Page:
English emcee Montener the Menace released his debut album, “I Have a Hidden Hobby”, a year ago. While the album was steeped in a traditional hip-hop sound, it was actually from the literal past. Despite being released in 2020, the album was completed in 2008. In many ways, that age gap almost made it feel like a concept album where the plot took place 12 years prior. Much has changed since that time, including Montener both musically and personally, and it shows in “Anyone Home?”, his 14-track sophomore album. This time around, Montener is significantly less reliant on guest appearances, has different subject matter, and more varied producers whereas his debut had almost every other track being produced by either Iron Fist Productions or Domingo (who does both the “Intro” and “Outro” on this album, as he did with Montener’s debut). Though the hidden hobby indicated on his debut remained concealed for over a decade, “Anyone Home?” is Montener adapting said hobby within modern times.
While Domingo laced the beats for the album’s start and finish, it’s the cuts and record scratches by DJ JabbaThaKut (he does all the album’s cuts) that give them their charm, making the album’s instrumentals, including the Lax the Monk-produced “Anyone Home?” interlude in the middle of the album, reminiscent of DJ Premier. Soon after, Montener gets started by taking aim at his critical detractors on “We Need to Talk About Kevin”. Over a Jack Cliff-produced chipmunk soul sampling beat and some vocal samples from “Home Alone” (1990), Montener throws wry swipes and tongue-in-cheek darts at Kevin, a composite character of every critic who gave Montener’s debut a negative review. He gets introspective on the Hank Venture-produced “Introspection”, over which Montener’s cockney accent gives way to a certain melancholy. Though one criticism I had on his last album was that Montener sounded off-beat in certain parts, it remains here, but he’s made efforts to improve his flow.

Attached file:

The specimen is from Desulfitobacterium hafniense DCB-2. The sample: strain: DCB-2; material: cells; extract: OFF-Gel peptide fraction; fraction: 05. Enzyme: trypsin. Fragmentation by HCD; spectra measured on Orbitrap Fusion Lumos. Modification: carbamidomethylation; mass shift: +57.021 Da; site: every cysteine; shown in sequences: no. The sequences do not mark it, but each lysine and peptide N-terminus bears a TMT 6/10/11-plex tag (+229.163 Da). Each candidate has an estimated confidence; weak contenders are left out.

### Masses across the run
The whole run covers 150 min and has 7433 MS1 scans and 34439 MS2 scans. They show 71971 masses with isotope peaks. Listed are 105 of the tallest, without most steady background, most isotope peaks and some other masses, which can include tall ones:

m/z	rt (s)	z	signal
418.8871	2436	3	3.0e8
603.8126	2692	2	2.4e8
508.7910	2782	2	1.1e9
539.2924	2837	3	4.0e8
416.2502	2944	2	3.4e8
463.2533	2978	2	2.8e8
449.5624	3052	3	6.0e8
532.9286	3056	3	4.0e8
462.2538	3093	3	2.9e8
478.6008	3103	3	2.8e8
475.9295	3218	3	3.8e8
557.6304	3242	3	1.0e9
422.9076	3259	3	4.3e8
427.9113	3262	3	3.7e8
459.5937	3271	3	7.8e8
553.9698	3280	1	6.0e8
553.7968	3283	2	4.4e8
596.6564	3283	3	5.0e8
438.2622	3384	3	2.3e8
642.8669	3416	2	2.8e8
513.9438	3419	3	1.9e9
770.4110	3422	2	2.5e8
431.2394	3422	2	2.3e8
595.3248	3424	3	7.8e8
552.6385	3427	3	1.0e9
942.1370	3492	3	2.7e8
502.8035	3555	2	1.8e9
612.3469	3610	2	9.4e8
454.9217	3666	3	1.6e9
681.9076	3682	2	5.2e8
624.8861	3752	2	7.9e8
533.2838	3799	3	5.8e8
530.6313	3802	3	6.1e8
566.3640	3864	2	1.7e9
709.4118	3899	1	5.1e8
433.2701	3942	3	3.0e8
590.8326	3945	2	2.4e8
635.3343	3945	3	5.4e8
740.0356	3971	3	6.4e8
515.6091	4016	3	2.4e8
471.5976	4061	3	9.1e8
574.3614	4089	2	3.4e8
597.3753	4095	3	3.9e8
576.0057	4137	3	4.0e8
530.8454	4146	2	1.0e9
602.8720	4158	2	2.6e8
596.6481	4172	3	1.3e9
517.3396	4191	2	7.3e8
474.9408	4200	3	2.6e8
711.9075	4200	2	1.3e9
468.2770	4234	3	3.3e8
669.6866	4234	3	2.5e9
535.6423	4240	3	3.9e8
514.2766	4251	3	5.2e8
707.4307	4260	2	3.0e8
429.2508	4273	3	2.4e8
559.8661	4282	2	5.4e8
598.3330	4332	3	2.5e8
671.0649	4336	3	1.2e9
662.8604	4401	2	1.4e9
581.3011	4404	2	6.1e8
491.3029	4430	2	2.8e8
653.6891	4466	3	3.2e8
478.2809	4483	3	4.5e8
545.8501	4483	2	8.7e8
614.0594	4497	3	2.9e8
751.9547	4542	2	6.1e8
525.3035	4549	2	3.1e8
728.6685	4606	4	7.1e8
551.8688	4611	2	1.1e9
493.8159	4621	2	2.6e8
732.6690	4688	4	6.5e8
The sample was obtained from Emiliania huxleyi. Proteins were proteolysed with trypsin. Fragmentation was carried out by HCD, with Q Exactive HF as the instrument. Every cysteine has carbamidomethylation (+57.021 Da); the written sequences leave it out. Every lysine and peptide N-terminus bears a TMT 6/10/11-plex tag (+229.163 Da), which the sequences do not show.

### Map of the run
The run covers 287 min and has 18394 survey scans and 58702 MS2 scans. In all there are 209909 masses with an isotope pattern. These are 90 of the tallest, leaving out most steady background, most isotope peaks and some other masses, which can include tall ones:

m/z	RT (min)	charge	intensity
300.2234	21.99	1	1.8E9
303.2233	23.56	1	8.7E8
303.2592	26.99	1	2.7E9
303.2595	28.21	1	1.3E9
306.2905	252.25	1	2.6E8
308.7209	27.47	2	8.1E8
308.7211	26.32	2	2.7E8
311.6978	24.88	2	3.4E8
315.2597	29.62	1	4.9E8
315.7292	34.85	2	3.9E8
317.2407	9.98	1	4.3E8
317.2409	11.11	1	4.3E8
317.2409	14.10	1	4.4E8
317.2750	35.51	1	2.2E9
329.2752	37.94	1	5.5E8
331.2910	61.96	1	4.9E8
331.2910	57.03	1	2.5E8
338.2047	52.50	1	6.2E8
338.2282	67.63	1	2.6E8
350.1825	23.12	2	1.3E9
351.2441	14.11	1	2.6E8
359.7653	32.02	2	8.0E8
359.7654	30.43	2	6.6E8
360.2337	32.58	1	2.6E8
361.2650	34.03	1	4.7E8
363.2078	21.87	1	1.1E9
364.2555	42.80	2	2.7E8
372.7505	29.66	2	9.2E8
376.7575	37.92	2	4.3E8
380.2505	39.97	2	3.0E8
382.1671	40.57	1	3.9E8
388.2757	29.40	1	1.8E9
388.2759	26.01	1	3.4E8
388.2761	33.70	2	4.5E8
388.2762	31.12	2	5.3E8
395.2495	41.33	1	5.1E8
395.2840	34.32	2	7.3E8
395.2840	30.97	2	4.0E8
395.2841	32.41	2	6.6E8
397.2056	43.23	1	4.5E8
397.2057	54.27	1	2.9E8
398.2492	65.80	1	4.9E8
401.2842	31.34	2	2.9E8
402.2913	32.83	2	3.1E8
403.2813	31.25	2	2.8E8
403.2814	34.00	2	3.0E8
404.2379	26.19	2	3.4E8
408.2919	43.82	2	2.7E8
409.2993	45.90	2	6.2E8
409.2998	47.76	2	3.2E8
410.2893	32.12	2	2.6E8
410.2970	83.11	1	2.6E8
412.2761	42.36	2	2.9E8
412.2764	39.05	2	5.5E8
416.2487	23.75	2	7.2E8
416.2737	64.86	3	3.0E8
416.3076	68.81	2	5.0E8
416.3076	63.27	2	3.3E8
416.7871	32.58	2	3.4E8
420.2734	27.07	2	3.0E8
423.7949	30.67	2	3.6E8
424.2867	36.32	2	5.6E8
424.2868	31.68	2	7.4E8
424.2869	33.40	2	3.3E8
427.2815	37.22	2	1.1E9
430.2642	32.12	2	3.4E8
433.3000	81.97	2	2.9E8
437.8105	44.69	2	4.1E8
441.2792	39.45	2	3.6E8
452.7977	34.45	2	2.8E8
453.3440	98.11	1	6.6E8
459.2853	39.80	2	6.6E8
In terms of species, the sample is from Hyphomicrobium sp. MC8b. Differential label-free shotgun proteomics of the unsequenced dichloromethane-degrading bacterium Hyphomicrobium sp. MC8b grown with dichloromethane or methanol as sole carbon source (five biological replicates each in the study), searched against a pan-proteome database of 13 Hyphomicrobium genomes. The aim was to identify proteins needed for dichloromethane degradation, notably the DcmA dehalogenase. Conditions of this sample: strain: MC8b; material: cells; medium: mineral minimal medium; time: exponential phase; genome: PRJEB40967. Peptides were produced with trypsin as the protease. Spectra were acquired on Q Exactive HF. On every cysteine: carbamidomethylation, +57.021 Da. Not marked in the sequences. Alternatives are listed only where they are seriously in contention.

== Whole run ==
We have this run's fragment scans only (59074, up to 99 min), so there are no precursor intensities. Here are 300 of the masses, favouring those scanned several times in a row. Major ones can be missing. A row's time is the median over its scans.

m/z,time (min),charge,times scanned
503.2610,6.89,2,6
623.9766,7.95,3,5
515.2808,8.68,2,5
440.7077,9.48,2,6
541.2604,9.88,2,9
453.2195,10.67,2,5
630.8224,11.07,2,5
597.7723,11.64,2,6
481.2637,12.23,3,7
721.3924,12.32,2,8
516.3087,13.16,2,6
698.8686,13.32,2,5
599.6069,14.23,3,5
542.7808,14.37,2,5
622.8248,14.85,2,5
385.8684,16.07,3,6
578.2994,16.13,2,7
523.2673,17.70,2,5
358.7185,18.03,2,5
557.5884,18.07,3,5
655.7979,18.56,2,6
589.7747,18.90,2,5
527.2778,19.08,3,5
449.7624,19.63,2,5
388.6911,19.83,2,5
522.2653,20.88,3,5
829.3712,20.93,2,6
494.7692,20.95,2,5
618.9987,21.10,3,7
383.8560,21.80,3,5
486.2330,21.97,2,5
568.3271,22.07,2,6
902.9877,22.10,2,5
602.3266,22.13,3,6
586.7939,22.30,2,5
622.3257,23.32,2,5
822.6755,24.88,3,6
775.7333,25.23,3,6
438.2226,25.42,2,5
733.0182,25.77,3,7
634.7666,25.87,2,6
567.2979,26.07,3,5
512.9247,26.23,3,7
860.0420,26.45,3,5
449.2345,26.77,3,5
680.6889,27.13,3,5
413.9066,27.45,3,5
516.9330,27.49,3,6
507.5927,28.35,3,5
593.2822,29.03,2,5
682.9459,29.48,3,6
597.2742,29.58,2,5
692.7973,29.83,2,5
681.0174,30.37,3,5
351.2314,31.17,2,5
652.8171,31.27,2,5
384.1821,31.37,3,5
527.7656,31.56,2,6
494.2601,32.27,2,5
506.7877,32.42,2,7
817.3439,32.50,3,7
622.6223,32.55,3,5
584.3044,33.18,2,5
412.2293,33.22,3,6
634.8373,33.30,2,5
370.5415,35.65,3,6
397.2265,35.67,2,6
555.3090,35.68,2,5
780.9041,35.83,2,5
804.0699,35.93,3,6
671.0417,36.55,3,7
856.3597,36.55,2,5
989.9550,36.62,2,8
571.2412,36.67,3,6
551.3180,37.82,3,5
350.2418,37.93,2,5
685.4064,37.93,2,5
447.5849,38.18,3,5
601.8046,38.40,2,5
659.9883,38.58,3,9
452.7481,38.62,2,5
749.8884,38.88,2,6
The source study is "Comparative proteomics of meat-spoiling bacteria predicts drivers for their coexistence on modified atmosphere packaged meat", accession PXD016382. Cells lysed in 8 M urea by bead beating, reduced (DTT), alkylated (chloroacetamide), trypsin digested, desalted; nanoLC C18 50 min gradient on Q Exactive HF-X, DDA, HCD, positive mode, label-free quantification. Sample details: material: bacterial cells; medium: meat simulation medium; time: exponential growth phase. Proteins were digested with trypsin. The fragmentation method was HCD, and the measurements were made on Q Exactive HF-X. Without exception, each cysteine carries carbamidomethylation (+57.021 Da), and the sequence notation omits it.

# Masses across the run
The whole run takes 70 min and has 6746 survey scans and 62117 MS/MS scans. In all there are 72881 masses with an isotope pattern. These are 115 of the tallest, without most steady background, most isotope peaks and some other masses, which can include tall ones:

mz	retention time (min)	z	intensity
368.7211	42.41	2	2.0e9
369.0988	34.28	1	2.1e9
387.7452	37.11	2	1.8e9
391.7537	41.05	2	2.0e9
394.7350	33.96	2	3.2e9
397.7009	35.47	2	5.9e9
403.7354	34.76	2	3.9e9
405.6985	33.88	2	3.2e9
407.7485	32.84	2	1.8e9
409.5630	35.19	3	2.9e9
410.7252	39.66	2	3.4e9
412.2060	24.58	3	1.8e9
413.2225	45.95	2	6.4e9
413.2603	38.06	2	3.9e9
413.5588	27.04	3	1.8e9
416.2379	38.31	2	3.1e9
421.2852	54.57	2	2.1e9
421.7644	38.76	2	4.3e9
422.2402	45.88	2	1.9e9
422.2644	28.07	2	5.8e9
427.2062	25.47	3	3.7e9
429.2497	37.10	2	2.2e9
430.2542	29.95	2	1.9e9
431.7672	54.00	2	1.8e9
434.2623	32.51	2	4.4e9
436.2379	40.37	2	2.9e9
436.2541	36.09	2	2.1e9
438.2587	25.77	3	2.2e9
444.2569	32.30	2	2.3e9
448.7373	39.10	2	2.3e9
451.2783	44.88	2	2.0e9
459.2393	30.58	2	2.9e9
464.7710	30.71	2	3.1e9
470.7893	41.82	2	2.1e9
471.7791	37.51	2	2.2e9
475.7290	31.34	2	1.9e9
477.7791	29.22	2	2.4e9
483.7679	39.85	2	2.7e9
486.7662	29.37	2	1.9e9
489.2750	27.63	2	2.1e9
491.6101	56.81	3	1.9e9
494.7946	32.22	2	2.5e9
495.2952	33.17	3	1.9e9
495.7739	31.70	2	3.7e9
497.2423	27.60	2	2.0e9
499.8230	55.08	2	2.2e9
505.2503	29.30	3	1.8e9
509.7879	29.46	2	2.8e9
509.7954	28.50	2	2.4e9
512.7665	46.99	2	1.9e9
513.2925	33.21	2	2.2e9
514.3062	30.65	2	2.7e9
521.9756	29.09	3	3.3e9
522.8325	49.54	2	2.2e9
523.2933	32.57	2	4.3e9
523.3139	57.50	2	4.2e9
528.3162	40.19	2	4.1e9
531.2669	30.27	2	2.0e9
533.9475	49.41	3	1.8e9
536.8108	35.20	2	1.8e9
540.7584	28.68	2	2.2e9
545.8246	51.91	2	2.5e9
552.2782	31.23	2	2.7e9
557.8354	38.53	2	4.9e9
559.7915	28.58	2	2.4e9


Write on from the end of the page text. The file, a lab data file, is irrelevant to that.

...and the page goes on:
The guest appearances on “Anyone Home?” make up half of the album, which is a considerable departure from Montener’s debut and indicative of his potential to fully carry an album in its entirety. Several of the tracks containing guests are actually posse cuts. On the strings-heavy “Take It Back”, he raps with hip-hop vets Craig G. and Ed O.G. about their inspirations in rap. J.L. Beats provides a bluesy tinge for the beat on “It’s Always Sunny In Croydon”, a satirical ode to Montener’s South London hometown with a little help from his friends back home like Boodah, Cracker Jon, The Strange Neighbour, & Jay Purpose. The one posse cut that’s garnered the most attention is the first single “High Noon”. Featuring Masta Ace, Rah Digga, Wordsworth, & Fatlip from the Pharcyde, the appropriately named Wounded Buffalo Beats laces a beat that evokes imagery of an old west saloon gun duel. Though everyone brings their A-game, Masta Ace had the best verse and dropped it early on when, to me personally, it should’ve been placed last:
The posse cuts continue on the piano-driven “The Struggle”, which features Guilty Simpson, Micall Parknsun, & El Da Sensei and is a lyrical discourse on pulling up oneself by their bootstraps and pressing on daily. It’s interesting that the following track which this leads into is titled “Dog Food”, which is about wading through a dog-eat-dog world. This track contains harder snares than previous tracks, courtesy of Plastic the Funky Mulatto, and female vocals on the hook. The animal motif in the songs is continued later on “Feed the Foxes”, a cynical meditation about being too trusting with certain people. The album’s “happy song” comes in the form of “I Can’t Resist Hearing”, produced by Keynotez. Upbeat and guitar-driven, Montener raps about his love for his children and the joys of fatherhood. His final features are on “Legends Never Die” and “Bloody Marvelous”. The latter has Keith Murray rapping braggadocio over some atmospheric piano keys, while the former samples vocals from “Halloween” (1978) and features A.G.
“Anyone Home?” is certainly a noticeable improvement over “I Have a Hidden Hobby”. While there is truth in some rappers being unable to change with the times with this long of a period in between albums, that isn’t true in Montener’s case. In hip-hop, adaptation is the key in its constantly shifting landscape. With his sophomore album, Montener proves that he’s got what it takes to avoid getting left behind.